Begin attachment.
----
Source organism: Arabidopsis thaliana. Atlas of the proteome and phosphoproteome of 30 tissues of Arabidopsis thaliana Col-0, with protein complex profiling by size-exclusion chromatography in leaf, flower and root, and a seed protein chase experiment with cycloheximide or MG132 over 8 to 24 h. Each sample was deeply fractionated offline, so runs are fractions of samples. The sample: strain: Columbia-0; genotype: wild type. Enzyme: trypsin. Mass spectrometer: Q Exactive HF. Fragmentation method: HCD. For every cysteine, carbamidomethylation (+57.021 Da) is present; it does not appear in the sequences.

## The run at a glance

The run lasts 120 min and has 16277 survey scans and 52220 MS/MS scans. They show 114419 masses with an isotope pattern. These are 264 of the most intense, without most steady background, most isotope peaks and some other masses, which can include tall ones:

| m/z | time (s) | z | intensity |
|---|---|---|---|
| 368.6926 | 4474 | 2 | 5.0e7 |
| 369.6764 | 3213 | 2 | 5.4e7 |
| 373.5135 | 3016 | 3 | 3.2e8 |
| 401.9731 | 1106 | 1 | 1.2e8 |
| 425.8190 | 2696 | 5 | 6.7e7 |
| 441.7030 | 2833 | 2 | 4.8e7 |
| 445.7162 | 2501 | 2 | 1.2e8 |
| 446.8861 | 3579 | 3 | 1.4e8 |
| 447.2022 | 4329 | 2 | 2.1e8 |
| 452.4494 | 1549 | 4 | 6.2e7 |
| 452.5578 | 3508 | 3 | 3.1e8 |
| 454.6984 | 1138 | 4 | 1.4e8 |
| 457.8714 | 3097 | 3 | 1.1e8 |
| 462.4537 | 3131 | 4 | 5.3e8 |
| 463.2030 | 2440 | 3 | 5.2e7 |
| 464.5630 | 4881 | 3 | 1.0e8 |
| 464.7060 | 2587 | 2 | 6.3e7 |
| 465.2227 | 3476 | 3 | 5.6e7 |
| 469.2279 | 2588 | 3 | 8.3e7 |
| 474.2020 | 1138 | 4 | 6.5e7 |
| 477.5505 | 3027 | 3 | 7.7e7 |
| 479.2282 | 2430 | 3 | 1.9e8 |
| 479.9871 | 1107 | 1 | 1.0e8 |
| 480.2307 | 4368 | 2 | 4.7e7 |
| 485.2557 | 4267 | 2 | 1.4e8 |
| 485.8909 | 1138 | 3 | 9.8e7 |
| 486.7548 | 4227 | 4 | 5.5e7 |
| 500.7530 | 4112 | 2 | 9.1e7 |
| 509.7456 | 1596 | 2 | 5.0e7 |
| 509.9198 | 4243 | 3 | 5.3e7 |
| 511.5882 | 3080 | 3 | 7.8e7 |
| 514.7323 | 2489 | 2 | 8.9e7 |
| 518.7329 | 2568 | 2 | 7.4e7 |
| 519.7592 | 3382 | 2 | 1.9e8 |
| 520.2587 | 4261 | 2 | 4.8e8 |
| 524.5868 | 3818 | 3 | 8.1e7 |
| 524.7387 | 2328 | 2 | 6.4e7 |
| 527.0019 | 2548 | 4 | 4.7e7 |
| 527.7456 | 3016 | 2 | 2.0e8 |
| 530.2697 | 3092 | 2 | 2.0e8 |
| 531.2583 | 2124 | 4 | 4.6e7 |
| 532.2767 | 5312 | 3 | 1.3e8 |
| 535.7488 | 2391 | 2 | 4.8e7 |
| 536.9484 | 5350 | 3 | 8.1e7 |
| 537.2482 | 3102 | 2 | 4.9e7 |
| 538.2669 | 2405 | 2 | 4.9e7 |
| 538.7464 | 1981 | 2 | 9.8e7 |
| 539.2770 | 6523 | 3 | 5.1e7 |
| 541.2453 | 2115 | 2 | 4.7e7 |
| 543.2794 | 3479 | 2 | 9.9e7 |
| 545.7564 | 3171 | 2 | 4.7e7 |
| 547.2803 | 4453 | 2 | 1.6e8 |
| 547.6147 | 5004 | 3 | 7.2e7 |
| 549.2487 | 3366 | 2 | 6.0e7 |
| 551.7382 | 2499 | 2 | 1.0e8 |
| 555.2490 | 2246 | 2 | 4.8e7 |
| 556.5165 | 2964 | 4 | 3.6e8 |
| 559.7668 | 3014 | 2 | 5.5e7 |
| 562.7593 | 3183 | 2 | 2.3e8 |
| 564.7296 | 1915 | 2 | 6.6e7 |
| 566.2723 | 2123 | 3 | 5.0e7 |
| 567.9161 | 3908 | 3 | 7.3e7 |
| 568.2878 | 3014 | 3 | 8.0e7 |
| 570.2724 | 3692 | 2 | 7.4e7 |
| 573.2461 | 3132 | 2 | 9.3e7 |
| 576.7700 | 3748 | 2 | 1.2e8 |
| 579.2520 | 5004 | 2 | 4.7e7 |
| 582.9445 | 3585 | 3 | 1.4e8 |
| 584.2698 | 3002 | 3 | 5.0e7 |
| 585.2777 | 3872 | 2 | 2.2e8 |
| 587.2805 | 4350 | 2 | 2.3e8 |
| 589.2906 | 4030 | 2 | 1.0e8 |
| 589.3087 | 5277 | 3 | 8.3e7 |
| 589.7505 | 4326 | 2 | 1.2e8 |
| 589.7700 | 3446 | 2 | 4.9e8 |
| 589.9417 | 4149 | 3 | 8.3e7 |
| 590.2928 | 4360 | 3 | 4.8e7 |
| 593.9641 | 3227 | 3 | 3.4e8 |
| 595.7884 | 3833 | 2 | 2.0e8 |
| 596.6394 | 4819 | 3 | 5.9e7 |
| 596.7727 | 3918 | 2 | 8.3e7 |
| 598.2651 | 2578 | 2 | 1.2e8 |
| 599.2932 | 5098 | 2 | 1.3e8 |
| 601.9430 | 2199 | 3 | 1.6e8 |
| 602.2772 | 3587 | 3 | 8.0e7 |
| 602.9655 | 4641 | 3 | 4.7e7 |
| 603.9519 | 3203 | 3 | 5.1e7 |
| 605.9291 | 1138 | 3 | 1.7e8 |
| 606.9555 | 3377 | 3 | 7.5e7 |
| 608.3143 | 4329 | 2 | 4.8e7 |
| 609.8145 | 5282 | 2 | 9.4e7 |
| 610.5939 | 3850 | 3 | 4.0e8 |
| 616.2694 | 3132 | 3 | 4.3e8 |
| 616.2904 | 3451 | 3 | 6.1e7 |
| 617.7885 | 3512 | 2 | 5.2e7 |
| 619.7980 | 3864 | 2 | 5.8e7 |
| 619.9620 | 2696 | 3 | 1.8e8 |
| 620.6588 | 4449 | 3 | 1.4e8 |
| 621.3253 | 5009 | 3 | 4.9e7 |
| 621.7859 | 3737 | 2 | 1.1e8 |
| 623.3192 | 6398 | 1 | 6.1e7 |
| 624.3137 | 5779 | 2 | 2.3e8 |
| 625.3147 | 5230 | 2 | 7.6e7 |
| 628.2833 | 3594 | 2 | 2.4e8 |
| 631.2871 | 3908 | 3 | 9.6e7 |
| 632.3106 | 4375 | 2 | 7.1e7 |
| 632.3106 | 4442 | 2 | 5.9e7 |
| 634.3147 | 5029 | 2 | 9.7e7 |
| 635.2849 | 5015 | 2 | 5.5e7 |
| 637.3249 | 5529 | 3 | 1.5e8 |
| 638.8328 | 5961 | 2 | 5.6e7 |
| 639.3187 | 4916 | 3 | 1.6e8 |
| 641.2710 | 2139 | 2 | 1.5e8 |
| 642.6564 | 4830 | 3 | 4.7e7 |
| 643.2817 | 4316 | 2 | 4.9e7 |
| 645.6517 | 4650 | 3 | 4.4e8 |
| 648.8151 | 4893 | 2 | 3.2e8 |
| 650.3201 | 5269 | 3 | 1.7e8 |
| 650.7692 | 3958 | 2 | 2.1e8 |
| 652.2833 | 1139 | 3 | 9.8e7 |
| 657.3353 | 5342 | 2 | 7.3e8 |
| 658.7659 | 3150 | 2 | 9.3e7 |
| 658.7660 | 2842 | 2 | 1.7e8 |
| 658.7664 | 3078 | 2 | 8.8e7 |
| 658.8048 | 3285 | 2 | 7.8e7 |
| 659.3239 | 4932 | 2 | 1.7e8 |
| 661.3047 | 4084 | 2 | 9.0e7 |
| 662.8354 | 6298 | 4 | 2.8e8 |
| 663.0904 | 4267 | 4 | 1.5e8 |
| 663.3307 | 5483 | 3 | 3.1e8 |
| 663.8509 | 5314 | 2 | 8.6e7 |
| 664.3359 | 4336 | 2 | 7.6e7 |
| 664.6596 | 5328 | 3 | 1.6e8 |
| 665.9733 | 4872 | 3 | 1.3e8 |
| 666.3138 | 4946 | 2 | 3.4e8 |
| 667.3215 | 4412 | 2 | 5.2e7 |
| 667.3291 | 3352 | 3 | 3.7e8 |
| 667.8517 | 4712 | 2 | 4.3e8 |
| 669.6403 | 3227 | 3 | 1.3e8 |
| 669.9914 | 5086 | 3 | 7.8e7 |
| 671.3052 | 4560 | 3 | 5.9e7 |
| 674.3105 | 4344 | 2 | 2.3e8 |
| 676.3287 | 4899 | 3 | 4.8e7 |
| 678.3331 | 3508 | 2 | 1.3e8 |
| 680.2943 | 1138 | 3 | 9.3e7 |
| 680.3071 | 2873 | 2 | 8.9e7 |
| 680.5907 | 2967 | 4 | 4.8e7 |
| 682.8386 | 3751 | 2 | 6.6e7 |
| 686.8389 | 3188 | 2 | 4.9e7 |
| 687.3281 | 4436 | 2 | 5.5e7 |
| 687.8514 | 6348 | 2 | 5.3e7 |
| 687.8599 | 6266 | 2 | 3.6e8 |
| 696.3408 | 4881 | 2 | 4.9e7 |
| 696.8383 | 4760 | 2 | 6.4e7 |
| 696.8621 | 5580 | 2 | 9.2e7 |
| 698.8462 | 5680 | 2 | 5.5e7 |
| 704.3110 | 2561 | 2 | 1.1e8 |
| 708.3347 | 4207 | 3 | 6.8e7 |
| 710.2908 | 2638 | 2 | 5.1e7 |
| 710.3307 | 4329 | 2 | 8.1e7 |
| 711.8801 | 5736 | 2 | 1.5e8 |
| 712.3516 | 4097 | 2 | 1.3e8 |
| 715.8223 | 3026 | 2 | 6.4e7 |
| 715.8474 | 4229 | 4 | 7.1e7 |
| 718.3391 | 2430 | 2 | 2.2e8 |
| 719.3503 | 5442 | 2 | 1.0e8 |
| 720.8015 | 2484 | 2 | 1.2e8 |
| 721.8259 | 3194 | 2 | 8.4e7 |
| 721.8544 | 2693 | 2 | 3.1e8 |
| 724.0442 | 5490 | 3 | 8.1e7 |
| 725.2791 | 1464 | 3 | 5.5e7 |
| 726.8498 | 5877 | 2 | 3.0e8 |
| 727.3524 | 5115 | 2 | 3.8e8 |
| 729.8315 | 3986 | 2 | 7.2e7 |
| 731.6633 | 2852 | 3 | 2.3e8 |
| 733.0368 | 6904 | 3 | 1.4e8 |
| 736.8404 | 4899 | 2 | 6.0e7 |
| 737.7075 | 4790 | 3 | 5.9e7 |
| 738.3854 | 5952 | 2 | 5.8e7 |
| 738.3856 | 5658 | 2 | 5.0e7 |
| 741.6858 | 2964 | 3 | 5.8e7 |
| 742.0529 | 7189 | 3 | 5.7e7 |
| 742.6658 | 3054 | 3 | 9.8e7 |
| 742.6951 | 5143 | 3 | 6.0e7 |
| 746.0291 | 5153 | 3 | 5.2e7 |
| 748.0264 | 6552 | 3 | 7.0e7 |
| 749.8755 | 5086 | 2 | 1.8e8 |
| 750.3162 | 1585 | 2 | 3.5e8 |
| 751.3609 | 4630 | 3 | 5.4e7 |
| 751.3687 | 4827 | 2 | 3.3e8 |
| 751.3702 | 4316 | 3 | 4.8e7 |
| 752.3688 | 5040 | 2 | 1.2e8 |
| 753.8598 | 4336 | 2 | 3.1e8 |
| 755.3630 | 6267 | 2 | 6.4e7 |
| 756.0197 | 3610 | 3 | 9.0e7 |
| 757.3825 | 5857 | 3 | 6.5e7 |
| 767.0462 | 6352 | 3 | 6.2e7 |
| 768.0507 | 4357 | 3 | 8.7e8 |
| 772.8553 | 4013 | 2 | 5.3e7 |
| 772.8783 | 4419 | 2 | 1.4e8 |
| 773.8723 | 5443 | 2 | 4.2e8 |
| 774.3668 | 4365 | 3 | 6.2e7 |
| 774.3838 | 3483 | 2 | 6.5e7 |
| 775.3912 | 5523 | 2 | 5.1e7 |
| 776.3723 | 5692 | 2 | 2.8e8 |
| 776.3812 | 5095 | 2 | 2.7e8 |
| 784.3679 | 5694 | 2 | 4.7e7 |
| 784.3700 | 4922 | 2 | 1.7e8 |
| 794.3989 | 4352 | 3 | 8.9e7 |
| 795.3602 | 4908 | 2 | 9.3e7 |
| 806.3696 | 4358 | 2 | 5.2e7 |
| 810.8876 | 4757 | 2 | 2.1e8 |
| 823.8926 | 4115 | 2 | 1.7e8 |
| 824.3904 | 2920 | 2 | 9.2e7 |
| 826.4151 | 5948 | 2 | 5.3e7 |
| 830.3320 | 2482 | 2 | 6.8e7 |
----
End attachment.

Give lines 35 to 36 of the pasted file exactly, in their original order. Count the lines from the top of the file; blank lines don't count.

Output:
| 509.9198 | 4243 | 3 | 5.3e7 |
| 511.5882 | 3080 | 3 | 7.8e7 |